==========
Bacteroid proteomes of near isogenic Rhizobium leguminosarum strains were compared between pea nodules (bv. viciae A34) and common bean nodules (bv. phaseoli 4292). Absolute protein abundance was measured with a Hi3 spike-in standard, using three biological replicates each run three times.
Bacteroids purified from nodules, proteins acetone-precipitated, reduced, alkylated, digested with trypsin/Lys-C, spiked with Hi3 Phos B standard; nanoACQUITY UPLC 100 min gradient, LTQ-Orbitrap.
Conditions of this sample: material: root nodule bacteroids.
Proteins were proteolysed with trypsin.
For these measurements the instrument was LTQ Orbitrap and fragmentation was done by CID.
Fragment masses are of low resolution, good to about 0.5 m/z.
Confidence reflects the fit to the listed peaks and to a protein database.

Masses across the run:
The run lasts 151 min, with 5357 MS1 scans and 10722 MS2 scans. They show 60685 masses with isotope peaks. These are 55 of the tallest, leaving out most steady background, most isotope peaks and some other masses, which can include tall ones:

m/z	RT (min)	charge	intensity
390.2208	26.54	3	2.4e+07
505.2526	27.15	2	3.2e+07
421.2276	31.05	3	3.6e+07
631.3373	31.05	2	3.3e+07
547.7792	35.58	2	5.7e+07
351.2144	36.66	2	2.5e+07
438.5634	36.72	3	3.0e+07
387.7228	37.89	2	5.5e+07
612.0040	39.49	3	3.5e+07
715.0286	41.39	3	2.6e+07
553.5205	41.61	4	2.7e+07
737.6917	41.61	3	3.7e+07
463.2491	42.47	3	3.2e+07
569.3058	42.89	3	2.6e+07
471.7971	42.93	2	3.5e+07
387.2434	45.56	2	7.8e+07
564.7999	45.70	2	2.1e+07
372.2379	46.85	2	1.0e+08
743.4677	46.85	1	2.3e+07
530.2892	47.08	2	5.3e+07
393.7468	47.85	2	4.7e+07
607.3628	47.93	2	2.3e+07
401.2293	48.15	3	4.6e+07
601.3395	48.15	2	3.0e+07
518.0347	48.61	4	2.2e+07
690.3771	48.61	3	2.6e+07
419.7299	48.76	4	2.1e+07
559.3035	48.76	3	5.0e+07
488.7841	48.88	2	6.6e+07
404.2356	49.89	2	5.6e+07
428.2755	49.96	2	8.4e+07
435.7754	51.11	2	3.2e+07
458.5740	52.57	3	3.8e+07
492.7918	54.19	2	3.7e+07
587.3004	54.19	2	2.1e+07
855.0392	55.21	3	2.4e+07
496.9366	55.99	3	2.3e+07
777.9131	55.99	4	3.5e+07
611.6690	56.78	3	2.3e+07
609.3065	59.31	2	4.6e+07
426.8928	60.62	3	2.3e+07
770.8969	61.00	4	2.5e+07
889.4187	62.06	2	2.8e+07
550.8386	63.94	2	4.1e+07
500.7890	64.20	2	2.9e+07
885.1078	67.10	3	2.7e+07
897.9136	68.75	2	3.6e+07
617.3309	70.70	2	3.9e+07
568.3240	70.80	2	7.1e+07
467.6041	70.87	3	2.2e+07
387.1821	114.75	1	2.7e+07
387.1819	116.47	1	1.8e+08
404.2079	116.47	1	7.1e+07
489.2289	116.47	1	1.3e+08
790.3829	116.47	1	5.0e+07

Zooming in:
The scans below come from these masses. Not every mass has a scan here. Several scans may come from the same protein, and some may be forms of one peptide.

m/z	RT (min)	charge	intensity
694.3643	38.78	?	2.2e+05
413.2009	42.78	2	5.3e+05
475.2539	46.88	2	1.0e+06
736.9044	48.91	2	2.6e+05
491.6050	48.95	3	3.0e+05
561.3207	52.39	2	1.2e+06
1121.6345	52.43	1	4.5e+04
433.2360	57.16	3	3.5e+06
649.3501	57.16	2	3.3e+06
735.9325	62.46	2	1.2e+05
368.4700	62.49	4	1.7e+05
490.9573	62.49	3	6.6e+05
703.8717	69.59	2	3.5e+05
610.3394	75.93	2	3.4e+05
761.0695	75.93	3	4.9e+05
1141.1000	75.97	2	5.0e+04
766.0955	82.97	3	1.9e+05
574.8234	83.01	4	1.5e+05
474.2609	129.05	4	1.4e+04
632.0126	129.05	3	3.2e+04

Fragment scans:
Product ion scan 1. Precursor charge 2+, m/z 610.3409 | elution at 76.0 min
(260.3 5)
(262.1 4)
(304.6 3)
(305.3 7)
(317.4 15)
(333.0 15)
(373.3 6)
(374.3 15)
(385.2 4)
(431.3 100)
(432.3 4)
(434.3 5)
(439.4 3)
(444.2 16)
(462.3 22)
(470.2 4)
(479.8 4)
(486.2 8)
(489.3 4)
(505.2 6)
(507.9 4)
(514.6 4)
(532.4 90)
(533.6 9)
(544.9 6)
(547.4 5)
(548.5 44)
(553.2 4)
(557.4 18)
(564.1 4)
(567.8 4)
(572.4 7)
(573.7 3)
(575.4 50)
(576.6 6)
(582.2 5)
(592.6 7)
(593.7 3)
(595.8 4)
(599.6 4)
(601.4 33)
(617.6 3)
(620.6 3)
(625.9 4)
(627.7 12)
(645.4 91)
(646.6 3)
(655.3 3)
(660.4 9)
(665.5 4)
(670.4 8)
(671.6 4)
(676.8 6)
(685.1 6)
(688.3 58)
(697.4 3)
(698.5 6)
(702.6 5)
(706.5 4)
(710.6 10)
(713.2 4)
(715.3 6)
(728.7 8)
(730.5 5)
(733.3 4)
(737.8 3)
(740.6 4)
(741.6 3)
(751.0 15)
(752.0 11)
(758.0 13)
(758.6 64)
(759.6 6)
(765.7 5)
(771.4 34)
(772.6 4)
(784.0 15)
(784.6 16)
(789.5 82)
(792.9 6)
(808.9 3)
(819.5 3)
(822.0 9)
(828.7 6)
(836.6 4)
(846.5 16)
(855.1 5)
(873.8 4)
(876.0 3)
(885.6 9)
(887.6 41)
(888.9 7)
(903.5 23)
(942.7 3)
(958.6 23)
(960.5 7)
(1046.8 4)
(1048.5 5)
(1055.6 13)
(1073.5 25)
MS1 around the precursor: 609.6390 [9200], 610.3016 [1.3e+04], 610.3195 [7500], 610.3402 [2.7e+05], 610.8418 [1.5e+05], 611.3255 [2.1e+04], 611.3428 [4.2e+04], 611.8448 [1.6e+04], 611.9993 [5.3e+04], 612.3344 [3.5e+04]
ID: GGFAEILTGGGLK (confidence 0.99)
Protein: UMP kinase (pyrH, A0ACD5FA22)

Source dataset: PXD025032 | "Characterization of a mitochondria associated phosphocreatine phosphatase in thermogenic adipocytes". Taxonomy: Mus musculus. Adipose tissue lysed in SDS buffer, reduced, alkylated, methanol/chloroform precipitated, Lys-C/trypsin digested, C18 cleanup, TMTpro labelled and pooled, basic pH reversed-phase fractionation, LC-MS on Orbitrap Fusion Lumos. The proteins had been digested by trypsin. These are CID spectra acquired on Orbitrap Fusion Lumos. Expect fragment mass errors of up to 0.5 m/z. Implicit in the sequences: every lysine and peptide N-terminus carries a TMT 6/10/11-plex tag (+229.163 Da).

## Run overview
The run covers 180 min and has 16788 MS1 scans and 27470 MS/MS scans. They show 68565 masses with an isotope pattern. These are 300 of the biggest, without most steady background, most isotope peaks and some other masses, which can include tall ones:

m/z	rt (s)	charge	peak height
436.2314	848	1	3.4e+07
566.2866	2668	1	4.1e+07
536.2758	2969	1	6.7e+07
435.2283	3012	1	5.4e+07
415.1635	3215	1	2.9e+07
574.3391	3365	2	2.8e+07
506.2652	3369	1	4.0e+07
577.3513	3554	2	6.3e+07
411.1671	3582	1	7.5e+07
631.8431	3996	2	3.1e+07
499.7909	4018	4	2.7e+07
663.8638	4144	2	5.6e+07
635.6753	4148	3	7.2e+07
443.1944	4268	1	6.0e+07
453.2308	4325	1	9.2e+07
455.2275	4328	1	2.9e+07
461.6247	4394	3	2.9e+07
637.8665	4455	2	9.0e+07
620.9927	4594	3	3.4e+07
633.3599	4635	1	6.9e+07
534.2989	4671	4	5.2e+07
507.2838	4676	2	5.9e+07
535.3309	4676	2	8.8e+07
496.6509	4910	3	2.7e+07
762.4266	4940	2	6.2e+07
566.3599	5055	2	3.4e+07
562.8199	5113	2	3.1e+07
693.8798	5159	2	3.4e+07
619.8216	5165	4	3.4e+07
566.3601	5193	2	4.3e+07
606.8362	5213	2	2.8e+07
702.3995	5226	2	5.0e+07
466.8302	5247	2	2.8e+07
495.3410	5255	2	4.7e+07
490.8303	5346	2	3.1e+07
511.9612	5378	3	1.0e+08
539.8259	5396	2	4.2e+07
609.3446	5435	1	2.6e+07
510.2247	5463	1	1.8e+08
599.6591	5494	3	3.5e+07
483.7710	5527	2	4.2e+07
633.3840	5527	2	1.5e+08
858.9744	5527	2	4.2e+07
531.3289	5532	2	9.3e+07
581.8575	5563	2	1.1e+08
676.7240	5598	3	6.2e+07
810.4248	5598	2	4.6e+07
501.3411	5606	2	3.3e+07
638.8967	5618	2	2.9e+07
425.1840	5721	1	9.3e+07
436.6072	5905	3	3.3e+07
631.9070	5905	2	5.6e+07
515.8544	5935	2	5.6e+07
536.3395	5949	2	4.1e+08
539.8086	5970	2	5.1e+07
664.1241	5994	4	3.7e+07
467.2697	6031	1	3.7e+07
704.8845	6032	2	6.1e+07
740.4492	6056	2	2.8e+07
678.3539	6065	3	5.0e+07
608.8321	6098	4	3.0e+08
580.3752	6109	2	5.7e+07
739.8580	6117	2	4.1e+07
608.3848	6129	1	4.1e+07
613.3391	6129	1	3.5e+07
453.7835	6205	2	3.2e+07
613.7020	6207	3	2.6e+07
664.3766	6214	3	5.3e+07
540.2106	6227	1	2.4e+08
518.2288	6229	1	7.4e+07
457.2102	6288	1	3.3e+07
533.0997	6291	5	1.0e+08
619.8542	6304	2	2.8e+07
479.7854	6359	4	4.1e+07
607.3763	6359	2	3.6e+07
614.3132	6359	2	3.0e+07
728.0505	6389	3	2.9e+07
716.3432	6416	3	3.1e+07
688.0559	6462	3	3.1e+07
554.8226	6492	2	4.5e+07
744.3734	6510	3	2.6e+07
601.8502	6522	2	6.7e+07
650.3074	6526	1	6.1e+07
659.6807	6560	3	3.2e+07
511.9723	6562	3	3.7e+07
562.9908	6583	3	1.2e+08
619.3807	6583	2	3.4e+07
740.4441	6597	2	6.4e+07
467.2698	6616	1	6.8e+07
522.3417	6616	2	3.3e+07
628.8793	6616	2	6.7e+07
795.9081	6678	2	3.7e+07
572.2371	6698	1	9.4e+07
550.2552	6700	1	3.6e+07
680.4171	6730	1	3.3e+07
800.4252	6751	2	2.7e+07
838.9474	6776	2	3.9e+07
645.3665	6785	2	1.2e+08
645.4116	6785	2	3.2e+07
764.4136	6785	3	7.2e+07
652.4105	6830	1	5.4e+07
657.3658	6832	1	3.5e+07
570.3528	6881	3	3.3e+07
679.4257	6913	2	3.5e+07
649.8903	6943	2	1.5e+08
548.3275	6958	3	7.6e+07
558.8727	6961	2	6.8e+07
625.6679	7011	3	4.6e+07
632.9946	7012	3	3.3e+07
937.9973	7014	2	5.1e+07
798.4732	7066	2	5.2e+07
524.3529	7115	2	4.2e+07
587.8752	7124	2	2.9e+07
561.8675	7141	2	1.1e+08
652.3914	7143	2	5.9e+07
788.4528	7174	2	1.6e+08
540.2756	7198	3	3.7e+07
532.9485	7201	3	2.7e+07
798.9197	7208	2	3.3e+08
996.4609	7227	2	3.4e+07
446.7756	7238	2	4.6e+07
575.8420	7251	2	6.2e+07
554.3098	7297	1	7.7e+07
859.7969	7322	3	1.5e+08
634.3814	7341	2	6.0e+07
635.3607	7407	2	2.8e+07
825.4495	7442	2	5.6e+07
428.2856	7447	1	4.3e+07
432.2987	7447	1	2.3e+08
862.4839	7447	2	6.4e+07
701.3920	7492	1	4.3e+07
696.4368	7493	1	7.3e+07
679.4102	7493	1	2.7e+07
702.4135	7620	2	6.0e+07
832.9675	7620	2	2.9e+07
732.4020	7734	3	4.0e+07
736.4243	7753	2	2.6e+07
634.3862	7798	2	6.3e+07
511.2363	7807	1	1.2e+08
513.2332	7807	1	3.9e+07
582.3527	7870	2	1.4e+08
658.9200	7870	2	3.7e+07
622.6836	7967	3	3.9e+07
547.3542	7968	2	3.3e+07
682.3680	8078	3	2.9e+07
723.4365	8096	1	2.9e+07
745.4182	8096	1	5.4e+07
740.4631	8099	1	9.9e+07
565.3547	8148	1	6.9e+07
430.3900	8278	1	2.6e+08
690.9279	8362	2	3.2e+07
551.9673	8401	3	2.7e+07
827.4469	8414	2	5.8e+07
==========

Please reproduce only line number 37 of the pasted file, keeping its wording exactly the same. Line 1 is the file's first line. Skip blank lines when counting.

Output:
419.7299	48.76	4	2.1e+07